West Virginia
West Virginia

February 7, 2003

West Virginia Homeschoolers Fight for More Freedom

The West Virginia Legislature is now considering Senate Bill 181, a bill that would make significant changes to the homeschool law, including permanent removal of the long-disliked four-year rule. The bill has passed the West Virginia senate unanimously, and now goes to the house for action. "

The four-year rule prohibits a parent from homeschooling unless he has at least 4 years more formal education than the child. West Virginia is the only state in the country with this unusual and unjustifiable restriction.

In addition, at least one teacher's union and lawmaker are urging that the bill remove the portfolio option of the homeschool law altogether.

Parents in other states without four years more education than their children have a track record of successful homeschooling. One study showed that homeschooled children of parents without even a high school diploma scored 29 percentile points above the mean! The same study showed that children in public school whose parents did not finish high school scored 16 percentile points below the mean. (SB 181 does not change the current requirement that home school parents have a high school diploma or the equivalent.)

The legislature has waived the rule for the past 3 years, but it needs to be removed permanently. Home School Legal Defense Association and Christian Home Educators of West Virginia are working together in this effort.

SB 181 makes more changes to homeschool law:

Under the current law, a parent can be forced to stop homeschooling a child if the child does not show progress or score above the 40th percentile after two years of remediation. Senate Bill 181 would allow a parent to continue the home instruction program even if progress at the required level cannot be demonstrated, if the parents provide evidence that appropriate instruction is being provided. This provides a sensible alternative in a situation where a child is not progressing even though appropriate instruction is being provided.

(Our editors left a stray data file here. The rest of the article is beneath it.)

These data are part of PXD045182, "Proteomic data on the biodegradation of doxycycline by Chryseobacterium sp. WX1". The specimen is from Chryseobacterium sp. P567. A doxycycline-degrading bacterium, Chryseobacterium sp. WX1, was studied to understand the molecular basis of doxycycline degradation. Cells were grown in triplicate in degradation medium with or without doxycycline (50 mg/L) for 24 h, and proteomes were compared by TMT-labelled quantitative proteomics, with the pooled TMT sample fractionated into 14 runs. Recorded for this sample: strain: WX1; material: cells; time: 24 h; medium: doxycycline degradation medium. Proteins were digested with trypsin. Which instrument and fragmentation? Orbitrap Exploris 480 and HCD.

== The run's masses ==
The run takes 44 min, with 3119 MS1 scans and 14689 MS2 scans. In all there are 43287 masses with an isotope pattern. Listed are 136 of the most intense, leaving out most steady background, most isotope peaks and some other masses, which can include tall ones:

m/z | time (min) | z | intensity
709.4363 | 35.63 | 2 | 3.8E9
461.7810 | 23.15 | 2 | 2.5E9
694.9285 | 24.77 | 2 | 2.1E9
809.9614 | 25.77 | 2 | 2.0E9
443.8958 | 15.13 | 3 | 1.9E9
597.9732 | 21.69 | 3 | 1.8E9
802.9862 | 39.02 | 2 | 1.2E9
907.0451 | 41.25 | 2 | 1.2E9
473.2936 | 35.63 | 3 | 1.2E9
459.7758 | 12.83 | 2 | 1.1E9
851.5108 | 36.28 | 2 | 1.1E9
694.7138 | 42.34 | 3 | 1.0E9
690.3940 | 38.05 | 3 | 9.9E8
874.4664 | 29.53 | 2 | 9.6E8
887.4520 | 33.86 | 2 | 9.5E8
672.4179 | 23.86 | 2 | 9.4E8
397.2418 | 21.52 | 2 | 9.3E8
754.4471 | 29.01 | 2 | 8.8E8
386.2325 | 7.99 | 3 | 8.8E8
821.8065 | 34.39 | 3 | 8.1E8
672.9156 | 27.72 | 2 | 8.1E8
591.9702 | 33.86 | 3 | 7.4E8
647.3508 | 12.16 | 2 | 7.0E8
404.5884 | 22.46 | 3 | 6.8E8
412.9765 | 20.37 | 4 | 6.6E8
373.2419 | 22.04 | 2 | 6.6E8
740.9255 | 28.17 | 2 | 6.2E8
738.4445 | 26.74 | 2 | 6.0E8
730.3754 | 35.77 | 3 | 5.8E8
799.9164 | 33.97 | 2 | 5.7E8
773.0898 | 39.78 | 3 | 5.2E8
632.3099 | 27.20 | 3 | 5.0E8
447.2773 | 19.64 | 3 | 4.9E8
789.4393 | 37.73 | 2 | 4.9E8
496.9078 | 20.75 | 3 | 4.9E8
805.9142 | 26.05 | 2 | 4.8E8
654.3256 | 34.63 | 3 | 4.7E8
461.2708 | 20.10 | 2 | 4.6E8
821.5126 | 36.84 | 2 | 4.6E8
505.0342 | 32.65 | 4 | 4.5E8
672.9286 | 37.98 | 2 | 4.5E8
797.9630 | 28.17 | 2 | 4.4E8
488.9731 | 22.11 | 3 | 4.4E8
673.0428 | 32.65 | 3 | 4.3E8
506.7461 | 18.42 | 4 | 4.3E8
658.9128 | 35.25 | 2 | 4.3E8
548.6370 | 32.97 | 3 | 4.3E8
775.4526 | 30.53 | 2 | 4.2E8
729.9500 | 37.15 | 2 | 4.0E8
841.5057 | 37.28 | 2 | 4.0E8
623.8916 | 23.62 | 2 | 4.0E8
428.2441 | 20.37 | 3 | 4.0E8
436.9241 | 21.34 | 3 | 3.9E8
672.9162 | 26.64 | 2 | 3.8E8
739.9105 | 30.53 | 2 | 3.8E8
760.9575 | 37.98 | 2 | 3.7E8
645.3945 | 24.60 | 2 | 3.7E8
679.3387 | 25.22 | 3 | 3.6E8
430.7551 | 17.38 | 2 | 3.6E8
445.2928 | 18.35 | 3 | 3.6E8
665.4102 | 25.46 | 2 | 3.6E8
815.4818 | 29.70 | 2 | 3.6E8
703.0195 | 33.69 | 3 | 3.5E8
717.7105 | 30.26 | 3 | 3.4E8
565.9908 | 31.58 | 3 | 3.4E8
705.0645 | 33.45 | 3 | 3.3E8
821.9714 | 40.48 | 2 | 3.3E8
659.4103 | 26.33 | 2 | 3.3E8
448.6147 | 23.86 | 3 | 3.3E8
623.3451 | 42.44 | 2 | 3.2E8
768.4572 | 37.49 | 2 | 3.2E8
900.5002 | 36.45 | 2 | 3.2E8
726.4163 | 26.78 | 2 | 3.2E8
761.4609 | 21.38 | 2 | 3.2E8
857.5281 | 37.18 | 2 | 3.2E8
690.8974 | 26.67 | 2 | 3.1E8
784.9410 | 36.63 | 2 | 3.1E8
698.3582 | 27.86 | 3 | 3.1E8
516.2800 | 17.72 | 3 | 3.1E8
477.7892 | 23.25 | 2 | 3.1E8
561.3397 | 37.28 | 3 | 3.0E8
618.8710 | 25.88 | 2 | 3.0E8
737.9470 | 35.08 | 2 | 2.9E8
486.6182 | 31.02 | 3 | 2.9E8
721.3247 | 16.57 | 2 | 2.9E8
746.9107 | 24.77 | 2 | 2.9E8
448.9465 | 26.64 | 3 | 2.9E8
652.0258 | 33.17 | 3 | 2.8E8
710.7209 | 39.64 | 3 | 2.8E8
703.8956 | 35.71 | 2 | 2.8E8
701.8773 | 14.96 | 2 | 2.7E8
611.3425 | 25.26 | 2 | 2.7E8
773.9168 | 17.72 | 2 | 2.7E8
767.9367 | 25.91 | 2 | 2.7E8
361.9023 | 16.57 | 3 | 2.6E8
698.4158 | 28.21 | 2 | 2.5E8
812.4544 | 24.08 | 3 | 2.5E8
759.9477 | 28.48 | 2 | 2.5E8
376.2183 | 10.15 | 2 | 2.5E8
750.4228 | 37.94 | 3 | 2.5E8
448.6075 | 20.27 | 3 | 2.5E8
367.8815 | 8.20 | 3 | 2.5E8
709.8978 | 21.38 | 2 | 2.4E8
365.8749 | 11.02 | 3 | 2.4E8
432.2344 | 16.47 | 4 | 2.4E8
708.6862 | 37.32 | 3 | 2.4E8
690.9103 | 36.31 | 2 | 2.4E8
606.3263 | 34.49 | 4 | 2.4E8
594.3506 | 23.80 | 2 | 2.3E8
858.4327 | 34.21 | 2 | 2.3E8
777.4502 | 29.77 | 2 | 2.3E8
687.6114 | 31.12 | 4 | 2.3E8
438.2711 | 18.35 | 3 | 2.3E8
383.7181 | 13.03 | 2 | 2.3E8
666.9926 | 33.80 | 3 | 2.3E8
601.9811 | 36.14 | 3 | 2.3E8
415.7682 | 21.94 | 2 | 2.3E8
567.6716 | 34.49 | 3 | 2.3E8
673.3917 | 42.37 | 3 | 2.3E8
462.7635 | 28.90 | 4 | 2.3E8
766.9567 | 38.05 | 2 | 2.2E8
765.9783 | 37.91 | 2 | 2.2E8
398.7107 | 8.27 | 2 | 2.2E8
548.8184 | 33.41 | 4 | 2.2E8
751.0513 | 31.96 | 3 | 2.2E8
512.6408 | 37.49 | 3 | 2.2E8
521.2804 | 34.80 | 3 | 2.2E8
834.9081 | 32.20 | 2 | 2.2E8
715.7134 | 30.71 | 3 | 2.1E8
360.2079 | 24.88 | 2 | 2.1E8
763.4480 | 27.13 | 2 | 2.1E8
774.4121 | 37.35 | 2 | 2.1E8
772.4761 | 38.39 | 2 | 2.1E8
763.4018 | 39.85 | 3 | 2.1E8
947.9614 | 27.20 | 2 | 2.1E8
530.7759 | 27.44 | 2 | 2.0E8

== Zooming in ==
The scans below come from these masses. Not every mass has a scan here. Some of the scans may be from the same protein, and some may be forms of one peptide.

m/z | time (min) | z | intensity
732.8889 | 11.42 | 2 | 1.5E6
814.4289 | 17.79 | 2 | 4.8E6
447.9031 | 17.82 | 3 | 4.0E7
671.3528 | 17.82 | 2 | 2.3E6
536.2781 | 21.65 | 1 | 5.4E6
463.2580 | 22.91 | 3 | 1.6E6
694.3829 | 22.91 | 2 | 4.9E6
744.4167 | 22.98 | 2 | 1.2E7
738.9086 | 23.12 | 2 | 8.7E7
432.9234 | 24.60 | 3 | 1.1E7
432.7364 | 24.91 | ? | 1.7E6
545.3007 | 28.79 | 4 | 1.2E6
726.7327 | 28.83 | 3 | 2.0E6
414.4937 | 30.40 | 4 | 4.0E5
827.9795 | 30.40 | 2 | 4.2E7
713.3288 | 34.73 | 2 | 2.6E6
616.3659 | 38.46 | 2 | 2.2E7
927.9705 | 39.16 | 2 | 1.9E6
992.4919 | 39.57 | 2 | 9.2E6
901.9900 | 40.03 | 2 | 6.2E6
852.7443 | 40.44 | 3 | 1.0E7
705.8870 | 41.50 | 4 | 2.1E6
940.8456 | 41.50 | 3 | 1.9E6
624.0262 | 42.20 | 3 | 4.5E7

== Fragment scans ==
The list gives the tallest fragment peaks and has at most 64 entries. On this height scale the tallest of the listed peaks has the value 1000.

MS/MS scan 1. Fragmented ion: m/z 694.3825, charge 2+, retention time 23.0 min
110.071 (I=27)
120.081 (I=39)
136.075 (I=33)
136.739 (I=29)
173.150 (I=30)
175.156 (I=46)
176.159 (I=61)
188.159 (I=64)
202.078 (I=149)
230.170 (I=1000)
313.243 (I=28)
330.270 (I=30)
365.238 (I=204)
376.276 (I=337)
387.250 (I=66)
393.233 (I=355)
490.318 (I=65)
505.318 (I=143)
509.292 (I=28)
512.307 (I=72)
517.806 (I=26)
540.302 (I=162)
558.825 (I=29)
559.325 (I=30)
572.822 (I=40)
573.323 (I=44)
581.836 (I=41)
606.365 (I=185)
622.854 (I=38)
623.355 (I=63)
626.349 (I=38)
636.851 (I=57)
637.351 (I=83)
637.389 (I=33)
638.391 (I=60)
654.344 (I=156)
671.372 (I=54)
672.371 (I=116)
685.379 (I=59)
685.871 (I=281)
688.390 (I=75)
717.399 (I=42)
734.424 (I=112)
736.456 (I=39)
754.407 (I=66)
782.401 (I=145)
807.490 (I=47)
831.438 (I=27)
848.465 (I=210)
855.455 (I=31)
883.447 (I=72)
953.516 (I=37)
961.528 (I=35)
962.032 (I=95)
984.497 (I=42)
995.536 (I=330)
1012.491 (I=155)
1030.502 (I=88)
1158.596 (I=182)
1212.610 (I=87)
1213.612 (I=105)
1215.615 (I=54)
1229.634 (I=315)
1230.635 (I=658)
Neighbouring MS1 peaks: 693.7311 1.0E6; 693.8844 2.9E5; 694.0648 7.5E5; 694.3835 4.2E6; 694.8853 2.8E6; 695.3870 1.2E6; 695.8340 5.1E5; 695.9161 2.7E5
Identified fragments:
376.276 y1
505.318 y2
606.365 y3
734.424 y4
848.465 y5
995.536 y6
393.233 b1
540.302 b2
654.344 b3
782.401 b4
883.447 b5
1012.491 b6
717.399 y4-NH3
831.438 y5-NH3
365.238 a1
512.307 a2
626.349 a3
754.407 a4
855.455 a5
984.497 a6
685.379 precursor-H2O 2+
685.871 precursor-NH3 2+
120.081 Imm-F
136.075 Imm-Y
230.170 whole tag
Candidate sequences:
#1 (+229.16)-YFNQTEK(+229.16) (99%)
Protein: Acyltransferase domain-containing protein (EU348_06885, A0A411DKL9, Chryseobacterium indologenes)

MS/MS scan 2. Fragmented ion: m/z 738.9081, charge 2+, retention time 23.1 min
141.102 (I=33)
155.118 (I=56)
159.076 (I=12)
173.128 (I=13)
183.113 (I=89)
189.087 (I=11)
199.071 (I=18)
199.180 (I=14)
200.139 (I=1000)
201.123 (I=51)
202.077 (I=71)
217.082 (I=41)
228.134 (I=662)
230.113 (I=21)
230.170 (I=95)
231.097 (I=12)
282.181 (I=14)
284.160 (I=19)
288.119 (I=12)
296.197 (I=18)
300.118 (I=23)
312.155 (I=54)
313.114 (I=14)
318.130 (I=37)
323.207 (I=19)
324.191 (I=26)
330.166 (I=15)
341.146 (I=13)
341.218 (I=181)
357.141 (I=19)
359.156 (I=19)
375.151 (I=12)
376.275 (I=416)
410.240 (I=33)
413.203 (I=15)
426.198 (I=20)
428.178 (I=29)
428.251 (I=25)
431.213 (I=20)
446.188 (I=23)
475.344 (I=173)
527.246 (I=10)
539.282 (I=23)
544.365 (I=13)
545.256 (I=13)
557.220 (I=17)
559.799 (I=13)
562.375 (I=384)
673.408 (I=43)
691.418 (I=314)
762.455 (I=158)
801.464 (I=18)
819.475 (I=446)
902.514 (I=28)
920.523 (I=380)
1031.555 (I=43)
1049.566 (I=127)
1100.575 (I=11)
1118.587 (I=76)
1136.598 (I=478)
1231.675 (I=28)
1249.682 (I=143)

Current law does not require a parent to state the child's age and grade level when they fill their homeschool notification. Senate Bill 181 would add this requirement. Many homeschooled children do not fit neatly into one grade or another, however. Some parents do not classify their children by grade. Grades are necessary in institutions, but not in homes. We will seek an amendment.

Senate Bill 181 makes it clear that parents can choose any nationally normed standardized test as a means of evaluation.

Current law requires that the mean of the child's test scores in five subject areas reach the 40th percentile. Senate Bill 181 would raise this to the 50th percentile. A lower score would be considered acceptable, however, if there is improvement from the previous year's results. Raising the "passing" score to the 50th percentile is unreasonable. We will seek an amendment.

Senate Bill 181 adds new requirements to the portfolio option. The narrative review of the portfolio would be required to include a statement about the child's progress in each of the five subject areas, as well as note any area where there is need for improvement or remediation. If acceptable progress has been made, there is no reason for the county superintendent to know areas where improvement or remediation is needed. Parents need this information, but school officials do not. This is because parents are providing the instruction, not the school officials. We will seek an amendment.

For more information on SB 181 visit: